The derivative of a function f (x) at x = x0, denoted f'(x0) or (x0), can be naively defined as the slope of the graph of f at x = x0. The problem is that we have not said what we mean by the slope of an arbitrary graph at a point. We do, however, know what we mean by the slope of a line. Therefore, we define the slope of the graph of f at a point x0 to be the slope of the tangent line to the graph at x0. This tangent line can be thought of in a couple of ways:

1. as the line that most closely approximates the graph near the point (x0, f (x0)).
2. as the "limit" of the secant lines through (x0, f (x0)) and nearby points (x, f (x)) as x approaches x0.
This second definition is the one we will make rigorous later on as the limit definition of the derivative. The concepts of tangent lines and secant lines are illustrated below.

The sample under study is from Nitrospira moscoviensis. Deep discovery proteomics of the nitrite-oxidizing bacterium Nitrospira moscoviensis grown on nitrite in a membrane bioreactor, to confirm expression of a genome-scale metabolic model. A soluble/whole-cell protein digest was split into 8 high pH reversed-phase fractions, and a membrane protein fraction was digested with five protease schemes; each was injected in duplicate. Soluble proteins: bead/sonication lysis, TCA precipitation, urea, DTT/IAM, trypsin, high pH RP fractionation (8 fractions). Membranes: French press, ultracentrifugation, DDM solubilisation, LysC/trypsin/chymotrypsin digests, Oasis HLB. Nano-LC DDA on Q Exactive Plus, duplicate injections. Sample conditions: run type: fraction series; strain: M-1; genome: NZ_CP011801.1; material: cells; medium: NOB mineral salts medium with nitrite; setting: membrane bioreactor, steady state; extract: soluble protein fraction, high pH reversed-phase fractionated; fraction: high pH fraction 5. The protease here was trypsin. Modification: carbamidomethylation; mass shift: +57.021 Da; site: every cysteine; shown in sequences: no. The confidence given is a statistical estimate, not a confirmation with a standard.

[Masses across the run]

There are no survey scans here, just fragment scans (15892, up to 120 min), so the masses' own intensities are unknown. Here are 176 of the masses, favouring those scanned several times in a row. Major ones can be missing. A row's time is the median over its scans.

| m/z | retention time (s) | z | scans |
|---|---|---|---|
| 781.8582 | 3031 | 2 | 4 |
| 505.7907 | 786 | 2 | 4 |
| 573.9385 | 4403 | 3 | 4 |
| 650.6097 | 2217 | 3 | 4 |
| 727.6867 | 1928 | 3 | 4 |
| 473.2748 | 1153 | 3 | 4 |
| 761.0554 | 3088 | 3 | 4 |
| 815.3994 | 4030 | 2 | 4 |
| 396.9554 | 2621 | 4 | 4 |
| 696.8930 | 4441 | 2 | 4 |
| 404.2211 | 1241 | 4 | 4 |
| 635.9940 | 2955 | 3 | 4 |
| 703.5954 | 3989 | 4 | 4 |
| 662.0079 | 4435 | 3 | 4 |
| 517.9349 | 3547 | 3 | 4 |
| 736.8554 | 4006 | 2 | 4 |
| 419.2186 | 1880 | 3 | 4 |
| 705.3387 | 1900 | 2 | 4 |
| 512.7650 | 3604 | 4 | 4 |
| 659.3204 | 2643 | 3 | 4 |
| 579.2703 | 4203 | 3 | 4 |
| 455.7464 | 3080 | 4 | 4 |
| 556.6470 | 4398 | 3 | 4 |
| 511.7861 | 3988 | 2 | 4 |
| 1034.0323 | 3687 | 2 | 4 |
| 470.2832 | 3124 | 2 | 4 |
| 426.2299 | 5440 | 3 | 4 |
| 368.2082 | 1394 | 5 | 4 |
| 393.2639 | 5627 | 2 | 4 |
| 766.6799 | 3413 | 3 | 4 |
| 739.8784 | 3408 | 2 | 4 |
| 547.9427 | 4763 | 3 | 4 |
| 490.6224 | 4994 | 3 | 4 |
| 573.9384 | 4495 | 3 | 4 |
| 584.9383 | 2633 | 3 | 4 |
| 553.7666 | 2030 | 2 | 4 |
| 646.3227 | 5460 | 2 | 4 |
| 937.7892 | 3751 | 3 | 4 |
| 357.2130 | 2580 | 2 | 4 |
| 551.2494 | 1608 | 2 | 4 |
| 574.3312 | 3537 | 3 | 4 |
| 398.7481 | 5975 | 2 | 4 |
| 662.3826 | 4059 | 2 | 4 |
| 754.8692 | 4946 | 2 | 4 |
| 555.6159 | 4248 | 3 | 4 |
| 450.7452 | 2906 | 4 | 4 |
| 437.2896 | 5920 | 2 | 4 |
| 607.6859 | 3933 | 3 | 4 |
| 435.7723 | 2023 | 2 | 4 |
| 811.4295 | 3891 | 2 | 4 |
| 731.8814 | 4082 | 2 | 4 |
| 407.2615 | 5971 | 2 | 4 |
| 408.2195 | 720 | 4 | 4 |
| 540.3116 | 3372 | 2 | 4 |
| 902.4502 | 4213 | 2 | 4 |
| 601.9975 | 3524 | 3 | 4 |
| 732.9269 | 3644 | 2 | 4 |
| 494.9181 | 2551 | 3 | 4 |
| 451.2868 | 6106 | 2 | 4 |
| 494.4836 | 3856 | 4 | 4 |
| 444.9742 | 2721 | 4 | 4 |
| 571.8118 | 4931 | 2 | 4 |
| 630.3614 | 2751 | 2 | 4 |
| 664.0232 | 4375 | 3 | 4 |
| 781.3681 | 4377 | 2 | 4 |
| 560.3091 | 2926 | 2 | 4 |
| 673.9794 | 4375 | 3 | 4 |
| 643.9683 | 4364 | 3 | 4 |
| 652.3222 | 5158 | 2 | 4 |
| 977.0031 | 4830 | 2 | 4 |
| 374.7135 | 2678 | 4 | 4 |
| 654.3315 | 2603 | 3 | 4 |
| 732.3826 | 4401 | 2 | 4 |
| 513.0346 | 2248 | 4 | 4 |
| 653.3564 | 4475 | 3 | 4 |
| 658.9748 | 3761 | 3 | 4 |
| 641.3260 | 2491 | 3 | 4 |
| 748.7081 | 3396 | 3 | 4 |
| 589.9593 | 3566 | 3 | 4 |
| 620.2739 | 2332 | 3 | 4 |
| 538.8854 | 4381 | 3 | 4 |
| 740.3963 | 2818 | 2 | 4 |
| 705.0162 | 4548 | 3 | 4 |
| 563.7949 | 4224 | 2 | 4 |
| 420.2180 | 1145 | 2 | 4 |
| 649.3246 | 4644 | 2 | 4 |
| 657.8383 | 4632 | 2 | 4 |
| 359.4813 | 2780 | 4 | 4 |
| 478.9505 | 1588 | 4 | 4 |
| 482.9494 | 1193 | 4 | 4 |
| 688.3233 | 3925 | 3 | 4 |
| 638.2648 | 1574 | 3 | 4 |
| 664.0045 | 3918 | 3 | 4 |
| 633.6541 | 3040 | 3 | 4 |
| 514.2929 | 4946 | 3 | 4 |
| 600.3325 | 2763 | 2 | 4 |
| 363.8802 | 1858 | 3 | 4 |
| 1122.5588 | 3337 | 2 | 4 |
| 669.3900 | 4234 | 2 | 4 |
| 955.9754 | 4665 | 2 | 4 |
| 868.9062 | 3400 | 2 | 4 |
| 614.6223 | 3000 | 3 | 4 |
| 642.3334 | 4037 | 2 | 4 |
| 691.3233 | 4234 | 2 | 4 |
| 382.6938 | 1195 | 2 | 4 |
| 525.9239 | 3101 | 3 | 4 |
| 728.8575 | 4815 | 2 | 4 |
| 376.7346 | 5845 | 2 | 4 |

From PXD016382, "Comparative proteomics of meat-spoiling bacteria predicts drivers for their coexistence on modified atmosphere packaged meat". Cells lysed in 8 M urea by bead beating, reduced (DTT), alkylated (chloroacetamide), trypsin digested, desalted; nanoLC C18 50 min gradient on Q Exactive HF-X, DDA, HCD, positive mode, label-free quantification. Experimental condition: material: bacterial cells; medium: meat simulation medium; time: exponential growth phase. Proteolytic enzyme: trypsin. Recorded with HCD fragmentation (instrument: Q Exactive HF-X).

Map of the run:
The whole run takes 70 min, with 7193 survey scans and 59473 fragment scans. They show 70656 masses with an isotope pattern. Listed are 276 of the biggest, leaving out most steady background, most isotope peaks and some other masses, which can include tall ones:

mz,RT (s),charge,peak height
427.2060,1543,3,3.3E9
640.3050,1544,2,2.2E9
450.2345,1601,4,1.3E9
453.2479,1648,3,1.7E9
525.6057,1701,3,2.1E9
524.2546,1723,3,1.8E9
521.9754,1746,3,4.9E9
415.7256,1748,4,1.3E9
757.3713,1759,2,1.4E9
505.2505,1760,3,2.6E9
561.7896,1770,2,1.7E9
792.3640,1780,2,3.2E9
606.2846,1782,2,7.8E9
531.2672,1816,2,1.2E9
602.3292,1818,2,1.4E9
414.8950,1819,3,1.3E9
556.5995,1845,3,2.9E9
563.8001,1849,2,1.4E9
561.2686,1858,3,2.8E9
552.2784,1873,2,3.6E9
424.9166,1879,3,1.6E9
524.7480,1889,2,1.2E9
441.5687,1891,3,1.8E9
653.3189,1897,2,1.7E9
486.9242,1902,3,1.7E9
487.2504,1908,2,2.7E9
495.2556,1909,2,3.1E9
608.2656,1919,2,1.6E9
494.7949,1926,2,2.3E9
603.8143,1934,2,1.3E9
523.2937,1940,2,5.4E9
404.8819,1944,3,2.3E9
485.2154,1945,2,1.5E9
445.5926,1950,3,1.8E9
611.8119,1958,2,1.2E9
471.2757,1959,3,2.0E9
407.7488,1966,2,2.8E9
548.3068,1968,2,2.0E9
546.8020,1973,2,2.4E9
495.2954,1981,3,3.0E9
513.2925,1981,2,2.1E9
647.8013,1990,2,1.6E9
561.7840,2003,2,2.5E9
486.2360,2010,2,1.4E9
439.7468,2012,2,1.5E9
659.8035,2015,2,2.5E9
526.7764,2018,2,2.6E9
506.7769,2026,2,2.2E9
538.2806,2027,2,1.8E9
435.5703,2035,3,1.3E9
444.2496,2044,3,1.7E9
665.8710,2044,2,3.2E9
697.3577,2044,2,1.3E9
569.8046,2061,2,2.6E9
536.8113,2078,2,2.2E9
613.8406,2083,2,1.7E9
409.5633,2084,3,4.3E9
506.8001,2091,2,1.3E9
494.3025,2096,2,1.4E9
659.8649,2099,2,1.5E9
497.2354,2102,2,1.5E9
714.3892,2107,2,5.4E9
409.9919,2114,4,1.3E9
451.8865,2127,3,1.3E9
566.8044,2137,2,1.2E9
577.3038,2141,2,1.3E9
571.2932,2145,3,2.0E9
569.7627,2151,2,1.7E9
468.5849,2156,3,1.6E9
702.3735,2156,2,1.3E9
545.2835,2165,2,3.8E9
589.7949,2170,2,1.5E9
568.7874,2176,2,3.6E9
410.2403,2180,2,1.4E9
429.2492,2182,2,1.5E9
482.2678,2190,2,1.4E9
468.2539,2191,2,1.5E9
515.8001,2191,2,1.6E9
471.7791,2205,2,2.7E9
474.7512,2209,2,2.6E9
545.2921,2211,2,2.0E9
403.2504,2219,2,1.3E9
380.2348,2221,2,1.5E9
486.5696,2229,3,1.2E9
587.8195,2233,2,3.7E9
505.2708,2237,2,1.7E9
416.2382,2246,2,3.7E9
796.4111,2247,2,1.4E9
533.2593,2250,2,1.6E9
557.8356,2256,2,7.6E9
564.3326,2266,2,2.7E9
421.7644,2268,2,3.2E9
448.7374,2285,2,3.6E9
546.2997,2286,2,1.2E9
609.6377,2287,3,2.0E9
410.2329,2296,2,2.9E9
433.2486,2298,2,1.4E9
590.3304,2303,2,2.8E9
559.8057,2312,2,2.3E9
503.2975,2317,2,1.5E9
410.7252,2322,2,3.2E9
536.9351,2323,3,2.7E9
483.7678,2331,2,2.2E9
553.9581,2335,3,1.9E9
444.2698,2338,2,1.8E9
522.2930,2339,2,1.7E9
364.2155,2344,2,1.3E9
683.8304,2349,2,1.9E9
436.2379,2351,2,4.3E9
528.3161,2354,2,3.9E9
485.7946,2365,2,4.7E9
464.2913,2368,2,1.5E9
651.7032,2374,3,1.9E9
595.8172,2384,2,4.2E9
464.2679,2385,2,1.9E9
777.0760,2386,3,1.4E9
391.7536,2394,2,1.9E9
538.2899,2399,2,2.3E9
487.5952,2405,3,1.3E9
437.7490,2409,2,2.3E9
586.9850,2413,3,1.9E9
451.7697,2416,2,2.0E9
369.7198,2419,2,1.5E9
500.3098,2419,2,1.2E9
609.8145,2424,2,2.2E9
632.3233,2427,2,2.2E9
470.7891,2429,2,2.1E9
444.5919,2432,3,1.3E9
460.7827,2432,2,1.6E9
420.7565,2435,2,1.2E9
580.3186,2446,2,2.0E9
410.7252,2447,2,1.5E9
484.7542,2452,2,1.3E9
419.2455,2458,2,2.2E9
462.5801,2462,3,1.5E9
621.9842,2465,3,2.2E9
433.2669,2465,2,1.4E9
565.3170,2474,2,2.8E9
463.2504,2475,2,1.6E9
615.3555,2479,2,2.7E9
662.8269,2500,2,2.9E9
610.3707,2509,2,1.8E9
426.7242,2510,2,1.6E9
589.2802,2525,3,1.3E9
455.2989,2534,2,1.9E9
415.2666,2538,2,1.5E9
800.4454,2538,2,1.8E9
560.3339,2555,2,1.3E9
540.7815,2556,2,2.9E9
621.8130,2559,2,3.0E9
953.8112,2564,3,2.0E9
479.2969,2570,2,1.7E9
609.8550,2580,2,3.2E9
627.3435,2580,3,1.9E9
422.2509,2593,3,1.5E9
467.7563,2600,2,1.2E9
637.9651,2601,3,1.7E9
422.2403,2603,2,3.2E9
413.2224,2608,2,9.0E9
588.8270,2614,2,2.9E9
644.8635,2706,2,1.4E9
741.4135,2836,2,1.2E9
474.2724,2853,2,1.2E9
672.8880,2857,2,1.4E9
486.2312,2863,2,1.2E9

In order for the tangent line to be well-defined, the graph of f at x0 must be sufficiently smooth. Furthermore, the tangent line must not be vertical, for a vertical line is not a function, and cannot be assigned a slope. If the slope of the tangent line, and hence the derivative of f, are well-defined at a point x0, we say f is differentiable at x0. As would be expected, a function that is differentiable at a point must also be continuous at that point. On the other hand, not all functions that are continuous at a point are also differentiable at that point. For example, consider the absolute value function at x = 0.